Crops were evaluated for cereal leaf diseases, including tan spot, septoria and scald in wheat and barley and sclerotinia stem rot and blackleg in canola. When appropriate, crops were inoculated with corresponding pathogens to ensure sufficient disease pressure. To create conditions conducive to infection and disease development, some plots received irrigation.

Data collection for each spray treatment included air and crop canopy temperatures, sunlight hours, cloud cover, relative humidity, overnight dew, soil temperature, wind speed and direction, disease symptoms present, growth stage, and pictures. Researchers evaluated plots for disease control (incidence and severity) and crop tolerance (phytotoxicity) at standard intervals (3-5 days, 7-14 days, 21+ days after fungicide application). Leaf samples went for laboratory analysis and pathogen confirmation. Data collection included yield and grain quality data.

Results

Disease pressure

Table source: Cole’s final report

The disease severity ratings results indicated that, on average, disease pressure was low on all crops and crop damage did not seem critical across all locations. Because crops respond to fungicides application when severely damaged from the high pressure of foliar diseases, low levels of disease severity with noncritical crop damage could mute crops’ response to fungicides (Dokken-Bouchard, 2015; Hershman, 2011; Paul et al., 2011; Swoboda and Pedersen, 2009).

On the average, yields corresponded with the in-season crop disease ratings in <40% of the instances. This low level of correspondence between disease ratings and yield means could be because of low disease pressures during the period of the study. Because when disease pressure is slight, ratings may not be able to reflect the variation in the yield. The results further illustrate this fact when out of 79 instances the yield followed the corresponding disease ratings, 44 of those instances (~56%) were paired up as 14, i.e., highest yield (1) and lowest disease severity (4), or as 41, i.e., lowest yield (4) and highest disease severity (1).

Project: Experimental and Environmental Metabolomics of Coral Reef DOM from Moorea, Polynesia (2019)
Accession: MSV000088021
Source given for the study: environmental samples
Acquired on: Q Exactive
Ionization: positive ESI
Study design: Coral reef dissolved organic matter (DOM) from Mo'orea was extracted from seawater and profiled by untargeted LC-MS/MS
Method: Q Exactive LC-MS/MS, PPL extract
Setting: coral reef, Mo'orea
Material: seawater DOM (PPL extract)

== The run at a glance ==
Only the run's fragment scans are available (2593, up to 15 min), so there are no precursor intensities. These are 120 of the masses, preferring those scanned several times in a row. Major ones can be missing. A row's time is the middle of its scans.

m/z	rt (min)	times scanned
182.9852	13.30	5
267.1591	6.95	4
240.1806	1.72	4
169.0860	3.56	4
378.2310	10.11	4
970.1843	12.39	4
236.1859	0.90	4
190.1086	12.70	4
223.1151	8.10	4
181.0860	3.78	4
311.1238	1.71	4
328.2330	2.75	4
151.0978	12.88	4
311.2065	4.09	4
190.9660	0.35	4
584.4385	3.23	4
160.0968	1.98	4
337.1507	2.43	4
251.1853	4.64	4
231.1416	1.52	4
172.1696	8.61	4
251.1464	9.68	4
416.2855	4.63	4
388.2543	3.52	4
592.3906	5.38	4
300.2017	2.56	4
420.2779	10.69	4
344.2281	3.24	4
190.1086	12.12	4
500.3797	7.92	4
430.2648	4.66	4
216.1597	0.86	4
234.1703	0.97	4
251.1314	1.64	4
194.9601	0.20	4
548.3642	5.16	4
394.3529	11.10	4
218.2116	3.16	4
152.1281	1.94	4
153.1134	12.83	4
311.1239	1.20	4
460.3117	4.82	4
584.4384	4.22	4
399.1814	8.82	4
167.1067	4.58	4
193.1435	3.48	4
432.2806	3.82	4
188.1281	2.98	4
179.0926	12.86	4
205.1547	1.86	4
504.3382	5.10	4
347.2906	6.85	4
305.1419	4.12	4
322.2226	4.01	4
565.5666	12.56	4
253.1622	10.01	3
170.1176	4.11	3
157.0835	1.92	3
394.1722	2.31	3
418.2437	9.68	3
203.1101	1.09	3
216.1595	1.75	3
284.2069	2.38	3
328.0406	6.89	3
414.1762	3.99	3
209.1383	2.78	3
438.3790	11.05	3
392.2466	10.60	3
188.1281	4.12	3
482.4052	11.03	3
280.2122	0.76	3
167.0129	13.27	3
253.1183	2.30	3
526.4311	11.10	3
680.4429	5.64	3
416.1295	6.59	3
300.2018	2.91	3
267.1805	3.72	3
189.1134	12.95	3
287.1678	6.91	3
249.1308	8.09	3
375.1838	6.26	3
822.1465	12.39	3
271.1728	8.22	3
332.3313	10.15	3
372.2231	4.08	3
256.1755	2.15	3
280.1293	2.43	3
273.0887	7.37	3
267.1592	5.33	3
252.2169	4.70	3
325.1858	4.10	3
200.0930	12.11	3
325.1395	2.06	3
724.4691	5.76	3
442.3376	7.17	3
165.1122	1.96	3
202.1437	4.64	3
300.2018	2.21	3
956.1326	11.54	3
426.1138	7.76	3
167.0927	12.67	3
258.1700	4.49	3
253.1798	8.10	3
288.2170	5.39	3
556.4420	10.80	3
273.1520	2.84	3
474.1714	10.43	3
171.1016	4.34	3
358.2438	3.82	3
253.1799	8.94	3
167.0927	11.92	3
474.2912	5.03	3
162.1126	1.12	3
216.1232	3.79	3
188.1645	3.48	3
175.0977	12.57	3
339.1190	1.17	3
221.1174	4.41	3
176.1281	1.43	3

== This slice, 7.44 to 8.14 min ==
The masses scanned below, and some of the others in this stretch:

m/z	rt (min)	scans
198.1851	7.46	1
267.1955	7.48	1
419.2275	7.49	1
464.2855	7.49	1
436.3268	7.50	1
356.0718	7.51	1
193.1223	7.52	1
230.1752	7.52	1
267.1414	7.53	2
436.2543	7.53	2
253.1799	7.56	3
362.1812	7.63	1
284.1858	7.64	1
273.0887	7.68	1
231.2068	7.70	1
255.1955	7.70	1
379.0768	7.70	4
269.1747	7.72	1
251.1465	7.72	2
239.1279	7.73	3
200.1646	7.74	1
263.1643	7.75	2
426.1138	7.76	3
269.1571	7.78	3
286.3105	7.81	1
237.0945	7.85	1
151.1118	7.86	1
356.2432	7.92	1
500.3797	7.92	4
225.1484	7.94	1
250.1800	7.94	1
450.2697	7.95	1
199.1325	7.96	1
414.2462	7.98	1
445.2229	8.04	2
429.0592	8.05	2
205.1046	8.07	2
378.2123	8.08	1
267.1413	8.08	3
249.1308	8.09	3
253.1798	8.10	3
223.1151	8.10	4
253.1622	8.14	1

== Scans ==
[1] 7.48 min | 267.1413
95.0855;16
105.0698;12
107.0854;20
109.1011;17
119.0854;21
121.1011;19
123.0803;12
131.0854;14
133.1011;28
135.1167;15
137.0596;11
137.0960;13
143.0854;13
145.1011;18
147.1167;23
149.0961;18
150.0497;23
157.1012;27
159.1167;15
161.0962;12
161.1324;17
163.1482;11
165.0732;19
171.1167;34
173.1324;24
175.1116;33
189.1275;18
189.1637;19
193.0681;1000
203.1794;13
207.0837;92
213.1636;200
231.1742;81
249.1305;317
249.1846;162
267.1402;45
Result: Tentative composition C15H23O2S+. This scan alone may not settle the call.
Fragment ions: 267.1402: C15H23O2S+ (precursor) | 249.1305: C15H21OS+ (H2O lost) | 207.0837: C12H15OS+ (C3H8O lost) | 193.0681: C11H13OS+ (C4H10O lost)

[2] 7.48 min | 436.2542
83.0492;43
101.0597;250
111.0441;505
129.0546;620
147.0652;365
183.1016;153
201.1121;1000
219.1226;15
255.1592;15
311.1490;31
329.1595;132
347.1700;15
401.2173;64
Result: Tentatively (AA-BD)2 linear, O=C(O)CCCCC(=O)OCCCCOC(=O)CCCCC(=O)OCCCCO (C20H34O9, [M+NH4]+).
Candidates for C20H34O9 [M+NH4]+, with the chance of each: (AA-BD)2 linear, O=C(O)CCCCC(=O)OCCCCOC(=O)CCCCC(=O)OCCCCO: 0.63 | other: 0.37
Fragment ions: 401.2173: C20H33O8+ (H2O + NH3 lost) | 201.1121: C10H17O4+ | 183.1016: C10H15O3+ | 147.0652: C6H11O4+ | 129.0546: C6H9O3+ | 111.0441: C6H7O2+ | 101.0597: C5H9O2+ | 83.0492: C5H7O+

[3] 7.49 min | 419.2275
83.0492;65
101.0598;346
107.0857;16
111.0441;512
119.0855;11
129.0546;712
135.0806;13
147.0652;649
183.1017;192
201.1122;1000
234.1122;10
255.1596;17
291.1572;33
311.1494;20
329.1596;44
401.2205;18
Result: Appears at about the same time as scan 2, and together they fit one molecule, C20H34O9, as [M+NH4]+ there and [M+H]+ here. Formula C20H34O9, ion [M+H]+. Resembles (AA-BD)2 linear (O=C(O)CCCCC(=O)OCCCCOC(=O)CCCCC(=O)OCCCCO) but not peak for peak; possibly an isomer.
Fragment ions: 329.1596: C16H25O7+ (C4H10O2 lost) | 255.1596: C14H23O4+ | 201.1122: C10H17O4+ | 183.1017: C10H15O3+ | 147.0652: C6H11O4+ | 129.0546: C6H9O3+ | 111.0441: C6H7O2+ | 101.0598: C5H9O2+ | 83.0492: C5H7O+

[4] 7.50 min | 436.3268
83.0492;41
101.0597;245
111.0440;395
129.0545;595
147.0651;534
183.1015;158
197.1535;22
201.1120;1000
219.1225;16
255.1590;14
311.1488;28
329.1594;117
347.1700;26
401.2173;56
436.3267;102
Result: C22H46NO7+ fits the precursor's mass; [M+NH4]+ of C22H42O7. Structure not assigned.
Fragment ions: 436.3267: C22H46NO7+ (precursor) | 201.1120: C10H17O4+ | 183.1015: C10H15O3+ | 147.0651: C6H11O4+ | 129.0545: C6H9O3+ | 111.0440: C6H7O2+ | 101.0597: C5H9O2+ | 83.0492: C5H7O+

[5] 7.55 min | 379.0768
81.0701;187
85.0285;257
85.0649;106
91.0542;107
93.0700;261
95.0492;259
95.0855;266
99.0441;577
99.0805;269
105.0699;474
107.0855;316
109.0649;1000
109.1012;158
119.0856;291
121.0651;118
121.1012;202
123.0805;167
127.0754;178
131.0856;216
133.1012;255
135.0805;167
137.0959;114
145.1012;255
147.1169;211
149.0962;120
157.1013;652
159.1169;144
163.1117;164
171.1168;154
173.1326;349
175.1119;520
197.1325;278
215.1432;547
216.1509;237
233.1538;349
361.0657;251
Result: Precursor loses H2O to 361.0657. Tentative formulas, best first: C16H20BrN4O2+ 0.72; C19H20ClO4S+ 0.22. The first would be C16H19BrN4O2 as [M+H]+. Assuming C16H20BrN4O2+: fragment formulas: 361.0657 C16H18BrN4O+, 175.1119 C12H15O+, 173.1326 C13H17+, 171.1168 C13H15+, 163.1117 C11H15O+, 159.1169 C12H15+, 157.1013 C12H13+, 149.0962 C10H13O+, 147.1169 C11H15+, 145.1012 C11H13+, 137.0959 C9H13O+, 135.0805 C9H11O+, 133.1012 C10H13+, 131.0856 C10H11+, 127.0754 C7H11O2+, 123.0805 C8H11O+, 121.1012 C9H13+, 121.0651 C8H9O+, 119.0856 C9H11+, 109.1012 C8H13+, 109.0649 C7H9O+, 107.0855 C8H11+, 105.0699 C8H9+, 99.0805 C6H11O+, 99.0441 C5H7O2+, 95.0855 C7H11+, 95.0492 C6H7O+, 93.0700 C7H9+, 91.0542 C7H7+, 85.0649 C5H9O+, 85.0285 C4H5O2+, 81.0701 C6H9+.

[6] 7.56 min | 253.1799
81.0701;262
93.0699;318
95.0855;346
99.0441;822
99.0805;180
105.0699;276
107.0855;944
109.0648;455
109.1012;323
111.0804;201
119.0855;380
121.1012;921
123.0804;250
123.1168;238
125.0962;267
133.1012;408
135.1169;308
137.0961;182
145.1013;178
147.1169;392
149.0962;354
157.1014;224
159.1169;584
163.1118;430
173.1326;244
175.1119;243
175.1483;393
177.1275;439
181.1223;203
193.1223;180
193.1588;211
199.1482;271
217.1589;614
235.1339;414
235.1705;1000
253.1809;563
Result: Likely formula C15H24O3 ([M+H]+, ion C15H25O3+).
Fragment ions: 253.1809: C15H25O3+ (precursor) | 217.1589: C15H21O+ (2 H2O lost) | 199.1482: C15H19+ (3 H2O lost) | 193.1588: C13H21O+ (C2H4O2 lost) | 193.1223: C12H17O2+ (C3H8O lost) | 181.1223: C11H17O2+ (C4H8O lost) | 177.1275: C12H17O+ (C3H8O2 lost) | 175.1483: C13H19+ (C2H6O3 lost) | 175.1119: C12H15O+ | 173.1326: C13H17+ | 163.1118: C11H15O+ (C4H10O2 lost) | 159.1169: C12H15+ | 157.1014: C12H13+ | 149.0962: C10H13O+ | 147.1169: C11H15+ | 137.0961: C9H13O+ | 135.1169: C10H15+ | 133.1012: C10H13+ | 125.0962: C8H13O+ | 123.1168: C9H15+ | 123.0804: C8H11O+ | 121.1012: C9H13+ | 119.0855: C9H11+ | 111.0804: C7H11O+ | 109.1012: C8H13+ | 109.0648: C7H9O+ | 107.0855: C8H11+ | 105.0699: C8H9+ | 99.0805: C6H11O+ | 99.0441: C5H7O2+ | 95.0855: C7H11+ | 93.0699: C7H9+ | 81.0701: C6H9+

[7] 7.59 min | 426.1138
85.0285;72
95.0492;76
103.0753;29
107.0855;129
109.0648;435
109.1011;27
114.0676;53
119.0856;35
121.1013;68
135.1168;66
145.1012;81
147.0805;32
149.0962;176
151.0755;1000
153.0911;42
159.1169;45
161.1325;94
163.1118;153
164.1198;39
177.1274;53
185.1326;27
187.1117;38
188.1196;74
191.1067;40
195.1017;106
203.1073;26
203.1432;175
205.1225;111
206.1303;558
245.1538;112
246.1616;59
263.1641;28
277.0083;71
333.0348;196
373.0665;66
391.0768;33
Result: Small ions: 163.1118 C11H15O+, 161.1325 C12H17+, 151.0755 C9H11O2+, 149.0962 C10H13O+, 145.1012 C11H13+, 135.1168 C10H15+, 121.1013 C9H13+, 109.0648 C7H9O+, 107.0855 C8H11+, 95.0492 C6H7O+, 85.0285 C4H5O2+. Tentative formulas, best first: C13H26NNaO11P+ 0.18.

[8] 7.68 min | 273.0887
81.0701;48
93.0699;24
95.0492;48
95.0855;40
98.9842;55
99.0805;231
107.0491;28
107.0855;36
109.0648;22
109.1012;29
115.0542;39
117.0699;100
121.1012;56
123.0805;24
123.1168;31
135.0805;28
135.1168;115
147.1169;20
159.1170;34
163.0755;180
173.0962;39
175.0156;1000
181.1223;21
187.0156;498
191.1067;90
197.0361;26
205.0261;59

Fungicide efficacy on crop yields

Overall, Quadris was the most effective treatment for canola, producing the highest yields over three years at Brooks, in 2014 at Lethbridge and in 2014 and 2015 at Falher. For application timings, day and night times were equally effective in 67% of the instances at Brooks, day time in 100% of the time at Lethbridge and dawn time 100% of the time at Falher. Dawn time scored the least at Brooks and Lethbridge and day time at Falher.

Table source: Cole’s final report

In conclusion, the results show that Twinline, Prosaro, Quadris and Prixor were most effective fungicides for barley, wheat, canola and peas, respectively. However, most of these results lacked statistical significance (p=0.01). One apparent reason for yields response to fungicides treatments lacking statistical significance was the low disease severity that couldn’t cause critical injury to crops and crops response to fungicides’ applications. These results agree with several other researchers who recommend using fungicides only when damage to crop is critical and significant loss of yield potential is eminent (Bradley, 2012; Hershman, 2011; Paul et al., 2011).

Effect of fungicide application timing on crop yields

The overall effects of fungicides and application timings on crop yields were weak due to low disease severity across all locations.